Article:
10
\$\begingroup\$

I've taken this algorithm question, which is to find the indexes of any two numbers in an array that sum to a given number. It is quite a simple problem to solve. But it is the execution time of my code algorithm that bugs me.

#include <iostream>
#include <vector>
using namespace std;

class TwoSum
{
public:
  static std::pair<int, int> findTwoSum(const std::vector<int>& list, int TargetSum)
  {
    for (int increment = 0; increment < list.size(); increment++)
    {
        for (int i = 0; i < list.size(); i++)
        {
            if (list.at(increment) + list.at(i) == TargetSum)
            {
                return make_pair(increment, i);
            }
        }
    }
    return make_pair(-1, -1);
  }
};

int main(int argc, const char* argv[])
{
   vector<int> list = {1, 3, 5, 7, 9 };
   int targetSum = 12;
   pair<int, int> indices = TwoSum::findTwoSum(list, targetSum);

   indices.first == -1 && indices.second == -1 ?
   cout << "No vector elements can be added to achieve the target sum" << endl :
   cout << "The target sum can be achieved by adding the vector element " << indices.first << " and " << indices.second;
   cout << endl;

   return 0;
}

It is guaranteed correct as I tested it with the website's compiler (or whatever you call it), they can test your code just by pasting and running it on their code editor. I tested this on my IDE as well, and it worked fine.

The problem is, my code failed the performance test when dealing with large number of vector elements as it took longer than the website's expectation. For me, the function named findTwoSum()is already straightforward. And I don't have any idea how to optimize this function. Note that the test's focus here is the function itself and how fast it executes.

Any modifications in function's return type and parameter is not allowed. As the website stated that you cannot modify the main function's contents, implying that you cannot also change how the function is called.

But I slightly modified the main function for you to know what the program is trying to achieve.

\$\endgroup\$
  • \$\begingroup\$ Note: x+y => y+x so if you have done the first one you dont need to do the second. This removes more than half your tests. \$\endgroup\$ – Martin York Dec 16 '15 at 16:04
  • \$\begingroup\$ note: if x > d then no need loop over the other values \$\endgroup\$ – Martin York Dec 16 '15 at 16:05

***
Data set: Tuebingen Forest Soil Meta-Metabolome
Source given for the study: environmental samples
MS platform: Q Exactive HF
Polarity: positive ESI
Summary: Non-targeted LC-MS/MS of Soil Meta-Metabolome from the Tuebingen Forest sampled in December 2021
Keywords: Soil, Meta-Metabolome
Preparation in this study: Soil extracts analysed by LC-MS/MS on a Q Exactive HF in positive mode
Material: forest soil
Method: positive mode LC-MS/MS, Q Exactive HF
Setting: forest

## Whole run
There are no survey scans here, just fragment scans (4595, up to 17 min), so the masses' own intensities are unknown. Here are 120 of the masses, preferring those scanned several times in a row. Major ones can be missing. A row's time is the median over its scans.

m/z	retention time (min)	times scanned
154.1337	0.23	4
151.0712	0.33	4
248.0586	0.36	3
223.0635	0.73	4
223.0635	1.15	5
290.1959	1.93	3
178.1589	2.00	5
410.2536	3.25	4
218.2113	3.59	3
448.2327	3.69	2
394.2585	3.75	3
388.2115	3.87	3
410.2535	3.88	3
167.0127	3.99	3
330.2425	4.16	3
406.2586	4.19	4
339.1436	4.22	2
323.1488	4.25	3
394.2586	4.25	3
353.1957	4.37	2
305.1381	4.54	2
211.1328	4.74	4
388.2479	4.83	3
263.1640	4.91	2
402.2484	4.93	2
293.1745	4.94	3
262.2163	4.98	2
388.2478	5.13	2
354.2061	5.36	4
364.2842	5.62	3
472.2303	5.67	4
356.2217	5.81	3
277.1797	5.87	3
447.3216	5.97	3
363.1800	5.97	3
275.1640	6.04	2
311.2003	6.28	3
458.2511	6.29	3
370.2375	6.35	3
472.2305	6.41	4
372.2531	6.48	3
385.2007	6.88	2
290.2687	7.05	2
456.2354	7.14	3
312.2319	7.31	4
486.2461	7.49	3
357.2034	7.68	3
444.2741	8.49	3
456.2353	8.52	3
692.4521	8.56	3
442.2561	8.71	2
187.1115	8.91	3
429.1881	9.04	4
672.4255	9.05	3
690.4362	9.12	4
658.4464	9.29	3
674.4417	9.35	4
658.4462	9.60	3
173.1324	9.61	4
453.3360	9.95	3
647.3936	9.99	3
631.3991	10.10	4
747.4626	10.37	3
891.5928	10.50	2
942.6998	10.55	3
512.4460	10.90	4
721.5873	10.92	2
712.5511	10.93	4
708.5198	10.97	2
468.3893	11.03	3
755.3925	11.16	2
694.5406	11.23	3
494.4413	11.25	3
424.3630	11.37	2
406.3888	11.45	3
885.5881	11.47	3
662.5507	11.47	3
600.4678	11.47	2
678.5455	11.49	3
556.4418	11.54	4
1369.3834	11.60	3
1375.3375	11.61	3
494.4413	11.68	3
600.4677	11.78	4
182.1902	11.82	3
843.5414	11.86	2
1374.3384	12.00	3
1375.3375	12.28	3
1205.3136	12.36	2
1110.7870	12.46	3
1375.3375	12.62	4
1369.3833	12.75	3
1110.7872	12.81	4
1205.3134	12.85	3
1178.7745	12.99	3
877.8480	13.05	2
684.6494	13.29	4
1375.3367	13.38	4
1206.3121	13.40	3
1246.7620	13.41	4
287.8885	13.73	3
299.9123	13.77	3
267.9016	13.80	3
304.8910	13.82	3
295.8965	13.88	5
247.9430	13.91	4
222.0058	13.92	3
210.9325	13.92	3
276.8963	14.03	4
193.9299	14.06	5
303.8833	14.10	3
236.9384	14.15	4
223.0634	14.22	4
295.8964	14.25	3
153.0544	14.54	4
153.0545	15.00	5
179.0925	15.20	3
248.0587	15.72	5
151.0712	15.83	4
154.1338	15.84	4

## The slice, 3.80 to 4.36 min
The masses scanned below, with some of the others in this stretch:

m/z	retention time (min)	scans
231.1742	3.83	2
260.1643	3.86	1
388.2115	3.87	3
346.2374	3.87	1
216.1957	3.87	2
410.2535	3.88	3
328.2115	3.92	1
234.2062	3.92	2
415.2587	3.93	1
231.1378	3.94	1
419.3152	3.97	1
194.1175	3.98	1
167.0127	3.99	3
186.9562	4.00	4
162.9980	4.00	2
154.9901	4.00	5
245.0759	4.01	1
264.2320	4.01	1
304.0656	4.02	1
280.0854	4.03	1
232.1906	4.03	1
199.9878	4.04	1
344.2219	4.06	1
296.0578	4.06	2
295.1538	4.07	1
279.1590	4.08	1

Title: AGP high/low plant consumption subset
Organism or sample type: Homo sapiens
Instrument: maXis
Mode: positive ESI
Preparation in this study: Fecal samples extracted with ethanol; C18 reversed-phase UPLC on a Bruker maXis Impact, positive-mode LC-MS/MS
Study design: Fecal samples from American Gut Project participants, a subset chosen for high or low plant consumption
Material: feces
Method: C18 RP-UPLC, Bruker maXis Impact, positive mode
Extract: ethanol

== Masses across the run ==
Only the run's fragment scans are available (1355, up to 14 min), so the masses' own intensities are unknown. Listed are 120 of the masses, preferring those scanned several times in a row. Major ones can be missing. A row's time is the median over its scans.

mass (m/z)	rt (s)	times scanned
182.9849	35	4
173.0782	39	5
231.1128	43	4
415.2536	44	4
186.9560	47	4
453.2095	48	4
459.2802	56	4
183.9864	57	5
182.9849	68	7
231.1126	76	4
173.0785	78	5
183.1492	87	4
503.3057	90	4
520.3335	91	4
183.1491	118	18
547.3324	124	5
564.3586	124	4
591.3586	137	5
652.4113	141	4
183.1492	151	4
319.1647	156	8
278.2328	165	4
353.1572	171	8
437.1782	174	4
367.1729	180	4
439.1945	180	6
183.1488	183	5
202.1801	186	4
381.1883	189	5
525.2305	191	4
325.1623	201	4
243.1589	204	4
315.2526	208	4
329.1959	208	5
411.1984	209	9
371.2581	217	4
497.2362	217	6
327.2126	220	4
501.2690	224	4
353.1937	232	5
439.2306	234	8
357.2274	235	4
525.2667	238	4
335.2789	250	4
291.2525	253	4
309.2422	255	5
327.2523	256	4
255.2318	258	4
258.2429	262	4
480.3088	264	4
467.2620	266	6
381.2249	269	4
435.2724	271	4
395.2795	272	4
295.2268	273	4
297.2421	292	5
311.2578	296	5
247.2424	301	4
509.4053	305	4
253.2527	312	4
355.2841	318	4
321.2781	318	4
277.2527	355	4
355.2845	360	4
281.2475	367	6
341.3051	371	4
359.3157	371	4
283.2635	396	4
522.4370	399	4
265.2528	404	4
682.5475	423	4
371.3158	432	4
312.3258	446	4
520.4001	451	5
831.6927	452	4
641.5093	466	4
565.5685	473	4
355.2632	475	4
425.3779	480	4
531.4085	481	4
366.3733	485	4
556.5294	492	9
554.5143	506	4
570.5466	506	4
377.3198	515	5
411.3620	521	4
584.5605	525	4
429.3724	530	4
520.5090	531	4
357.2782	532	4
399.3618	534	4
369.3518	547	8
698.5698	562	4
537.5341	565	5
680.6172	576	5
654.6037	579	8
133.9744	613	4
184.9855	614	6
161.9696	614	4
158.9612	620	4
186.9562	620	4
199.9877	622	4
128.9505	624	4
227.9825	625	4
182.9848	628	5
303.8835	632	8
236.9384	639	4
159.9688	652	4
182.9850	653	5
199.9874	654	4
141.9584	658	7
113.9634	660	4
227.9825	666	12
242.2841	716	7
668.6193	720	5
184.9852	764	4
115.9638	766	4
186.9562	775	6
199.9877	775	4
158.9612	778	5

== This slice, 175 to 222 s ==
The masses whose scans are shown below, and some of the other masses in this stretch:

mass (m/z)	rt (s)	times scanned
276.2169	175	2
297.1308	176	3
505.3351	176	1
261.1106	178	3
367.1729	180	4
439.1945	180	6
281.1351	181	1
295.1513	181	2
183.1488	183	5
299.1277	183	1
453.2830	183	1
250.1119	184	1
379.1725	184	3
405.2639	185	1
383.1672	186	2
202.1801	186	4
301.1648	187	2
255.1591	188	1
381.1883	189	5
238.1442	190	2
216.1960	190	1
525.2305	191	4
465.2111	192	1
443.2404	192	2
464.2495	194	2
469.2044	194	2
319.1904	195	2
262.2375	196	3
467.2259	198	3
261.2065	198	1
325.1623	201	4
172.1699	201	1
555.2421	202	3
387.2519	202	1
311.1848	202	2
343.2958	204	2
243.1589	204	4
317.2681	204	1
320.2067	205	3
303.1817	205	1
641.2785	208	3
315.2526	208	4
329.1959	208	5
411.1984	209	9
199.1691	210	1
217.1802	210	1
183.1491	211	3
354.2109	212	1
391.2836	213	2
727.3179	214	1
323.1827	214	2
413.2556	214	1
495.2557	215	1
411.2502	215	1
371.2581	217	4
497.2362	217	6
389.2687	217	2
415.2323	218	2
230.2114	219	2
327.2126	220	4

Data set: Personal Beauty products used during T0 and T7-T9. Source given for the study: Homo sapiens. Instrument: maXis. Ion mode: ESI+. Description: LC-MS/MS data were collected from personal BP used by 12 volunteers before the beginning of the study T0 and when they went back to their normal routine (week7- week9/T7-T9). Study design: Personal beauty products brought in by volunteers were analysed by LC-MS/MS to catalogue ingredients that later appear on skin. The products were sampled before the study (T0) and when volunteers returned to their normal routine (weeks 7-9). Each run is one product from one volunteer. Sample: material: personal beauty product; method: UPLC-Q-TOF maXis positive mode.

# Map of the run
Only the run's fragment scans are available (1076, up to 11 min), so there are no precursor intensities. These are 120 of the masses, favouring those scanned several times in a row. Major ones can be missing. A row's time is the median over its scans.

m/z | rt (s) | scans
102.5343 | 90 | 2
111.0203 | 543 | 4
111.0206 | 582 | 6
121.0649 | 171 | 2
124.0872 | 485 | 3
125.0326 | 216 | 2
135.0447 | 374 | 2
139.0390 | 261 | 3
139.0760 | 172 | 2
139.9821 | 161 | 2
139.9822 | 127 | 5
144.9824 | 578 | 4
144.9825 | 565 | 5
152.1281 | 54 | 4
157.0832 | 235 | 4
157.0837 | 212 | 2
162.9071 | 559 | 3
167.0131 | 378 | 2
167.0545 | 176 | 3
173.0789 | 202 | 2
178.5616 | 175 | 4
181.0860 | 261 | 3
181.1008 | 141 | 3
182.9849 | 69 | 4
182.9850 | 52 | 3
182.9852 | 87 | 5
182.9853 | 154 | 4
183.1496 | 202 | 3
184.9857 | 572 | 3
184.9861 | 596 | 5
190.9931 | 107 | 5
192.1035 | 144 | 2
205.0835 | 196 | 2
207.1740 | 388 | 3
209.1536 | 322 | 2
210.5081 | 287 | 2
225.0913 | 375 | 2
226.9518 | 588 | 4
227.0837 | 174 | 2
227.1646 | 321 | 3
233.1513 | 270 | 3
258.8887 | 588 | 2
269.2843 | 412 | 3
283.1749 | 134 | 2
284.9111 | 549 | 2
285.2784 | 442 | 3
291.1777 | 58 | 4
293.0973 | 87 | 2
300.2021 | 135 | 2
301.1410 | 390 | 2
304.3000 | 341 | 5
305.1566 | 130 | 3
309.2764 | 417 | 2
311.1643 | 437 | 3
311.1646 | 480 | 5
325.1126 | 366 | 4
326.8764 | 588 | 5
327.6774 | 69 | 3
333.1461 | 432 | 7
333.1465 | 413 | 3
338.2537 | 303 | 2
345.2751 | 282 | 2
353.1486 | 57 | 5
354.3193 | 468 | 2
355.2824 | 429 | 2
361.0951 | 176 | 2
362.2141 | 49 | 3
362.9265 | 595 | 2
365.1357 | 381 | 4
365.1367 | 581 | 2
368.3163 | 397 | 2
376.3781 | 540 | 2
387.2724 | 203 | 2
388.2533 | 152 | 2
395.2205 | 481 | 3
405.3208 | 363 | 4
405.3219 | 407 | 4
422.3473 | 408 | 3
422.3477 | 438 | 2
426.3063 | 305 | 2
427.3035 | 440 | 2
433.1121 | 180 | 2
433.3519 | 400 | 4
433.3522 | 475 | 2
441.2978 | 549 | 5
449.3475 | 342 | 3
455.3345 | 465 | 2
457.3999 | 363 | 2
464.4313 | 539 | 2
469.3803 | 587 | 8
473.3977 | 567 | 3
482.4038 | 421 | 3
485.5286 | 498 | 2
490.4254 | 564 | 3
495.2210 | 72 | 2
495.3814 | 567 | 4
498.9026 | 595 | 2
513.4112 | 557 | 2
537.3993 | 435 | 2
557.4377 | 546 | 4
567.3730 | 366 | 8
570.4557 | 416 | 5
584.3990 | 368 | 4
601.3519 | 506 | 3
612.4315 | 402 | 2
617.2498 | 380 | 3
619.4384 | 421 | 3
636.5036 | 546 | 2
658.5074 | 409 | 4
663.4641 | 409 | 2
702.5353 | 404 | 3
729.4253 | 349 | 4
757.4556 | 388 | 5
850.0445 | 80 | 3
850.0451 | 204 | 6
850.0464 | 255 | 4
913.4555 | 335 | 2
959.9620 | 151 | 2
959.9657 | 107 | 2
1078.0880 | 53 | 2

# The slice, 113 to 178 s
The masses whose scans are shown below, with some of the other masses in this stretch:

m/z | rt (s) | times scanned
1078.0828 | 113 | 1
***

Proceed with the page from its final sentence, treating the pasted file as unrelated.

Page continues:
11
\$\begingroup\$

Not quite right

First off, you're checking every cross pair of indices against each other. But that means that findTwoSum({1, 3, 4}, 6) will succeed, even though there is no pair of elements that sum to 6 - because you count the 3 twice. You need: "any two distinct elements".

Iterating over vectors

list is a confusing name for a vector. increment is a poor variable name for this - since it's not incrementing anything, it's just another index, so you really should use i and j instead. Also you don't need at() - that member function does range checking. But your indices will all definitely be in range, so you could simply write:

for (size_t i = 0; i < v.size(); ++i) {
    for (size_t j = i+1; j < v.size(); ++j) { // correcting initial bug
        if (v[i] + v[j] == target) {
            return std::make_pair(i, j);
        }
    }
}
return std::make_pair(-1, -1);

Failure case

Rather than using sentinel values, I prefer to use something like Boost.Optional to indicate failure, so that:

boost::optional<std::pair<int, int>> findTwoSum(const std::vector<int>&, int target);

Classes

Why is findTwoSum a static member function? Just make it a free function. There's no reason for a class. You could instead make TwoSum a namespace but I don't see the point of that either.

The Algorithm

You are checking every pair of indices - that's \$O(n^2)\$. We can do way better. Consider that once we have our first index - there is one unique element that we need to find to see if we have a success case: target - v[i].

We could simply throw all of our indices into a map:

std::unordered_map<int, size_t> indices;
for (size_t i = 0; i < v.size(); ++i) {
    indices.insert(std::make_pair(v[i], i));
}

And then simply search if target - v[i] is in indices for each such i:

for (size_t i = 0; i < v.size(); ++i) {
    auto j = indices.find(target - v[i]);
    if (j != indices.end()) {
        return std::make_pair(i, j->second);
    }
}

This will be \$O(n)\$ to create the hashtable, and then another \$O(n)\$ to do all the searching... for a grand total of \$O(n)\$.

\$\endgroup\$
  • 2
    \$\begingroup\$ Note: hashing has a high const overhead. For small values of n this will be very slow in comparison. \$\endgroup\$ – Martin York Dec 16 '15 at 16:07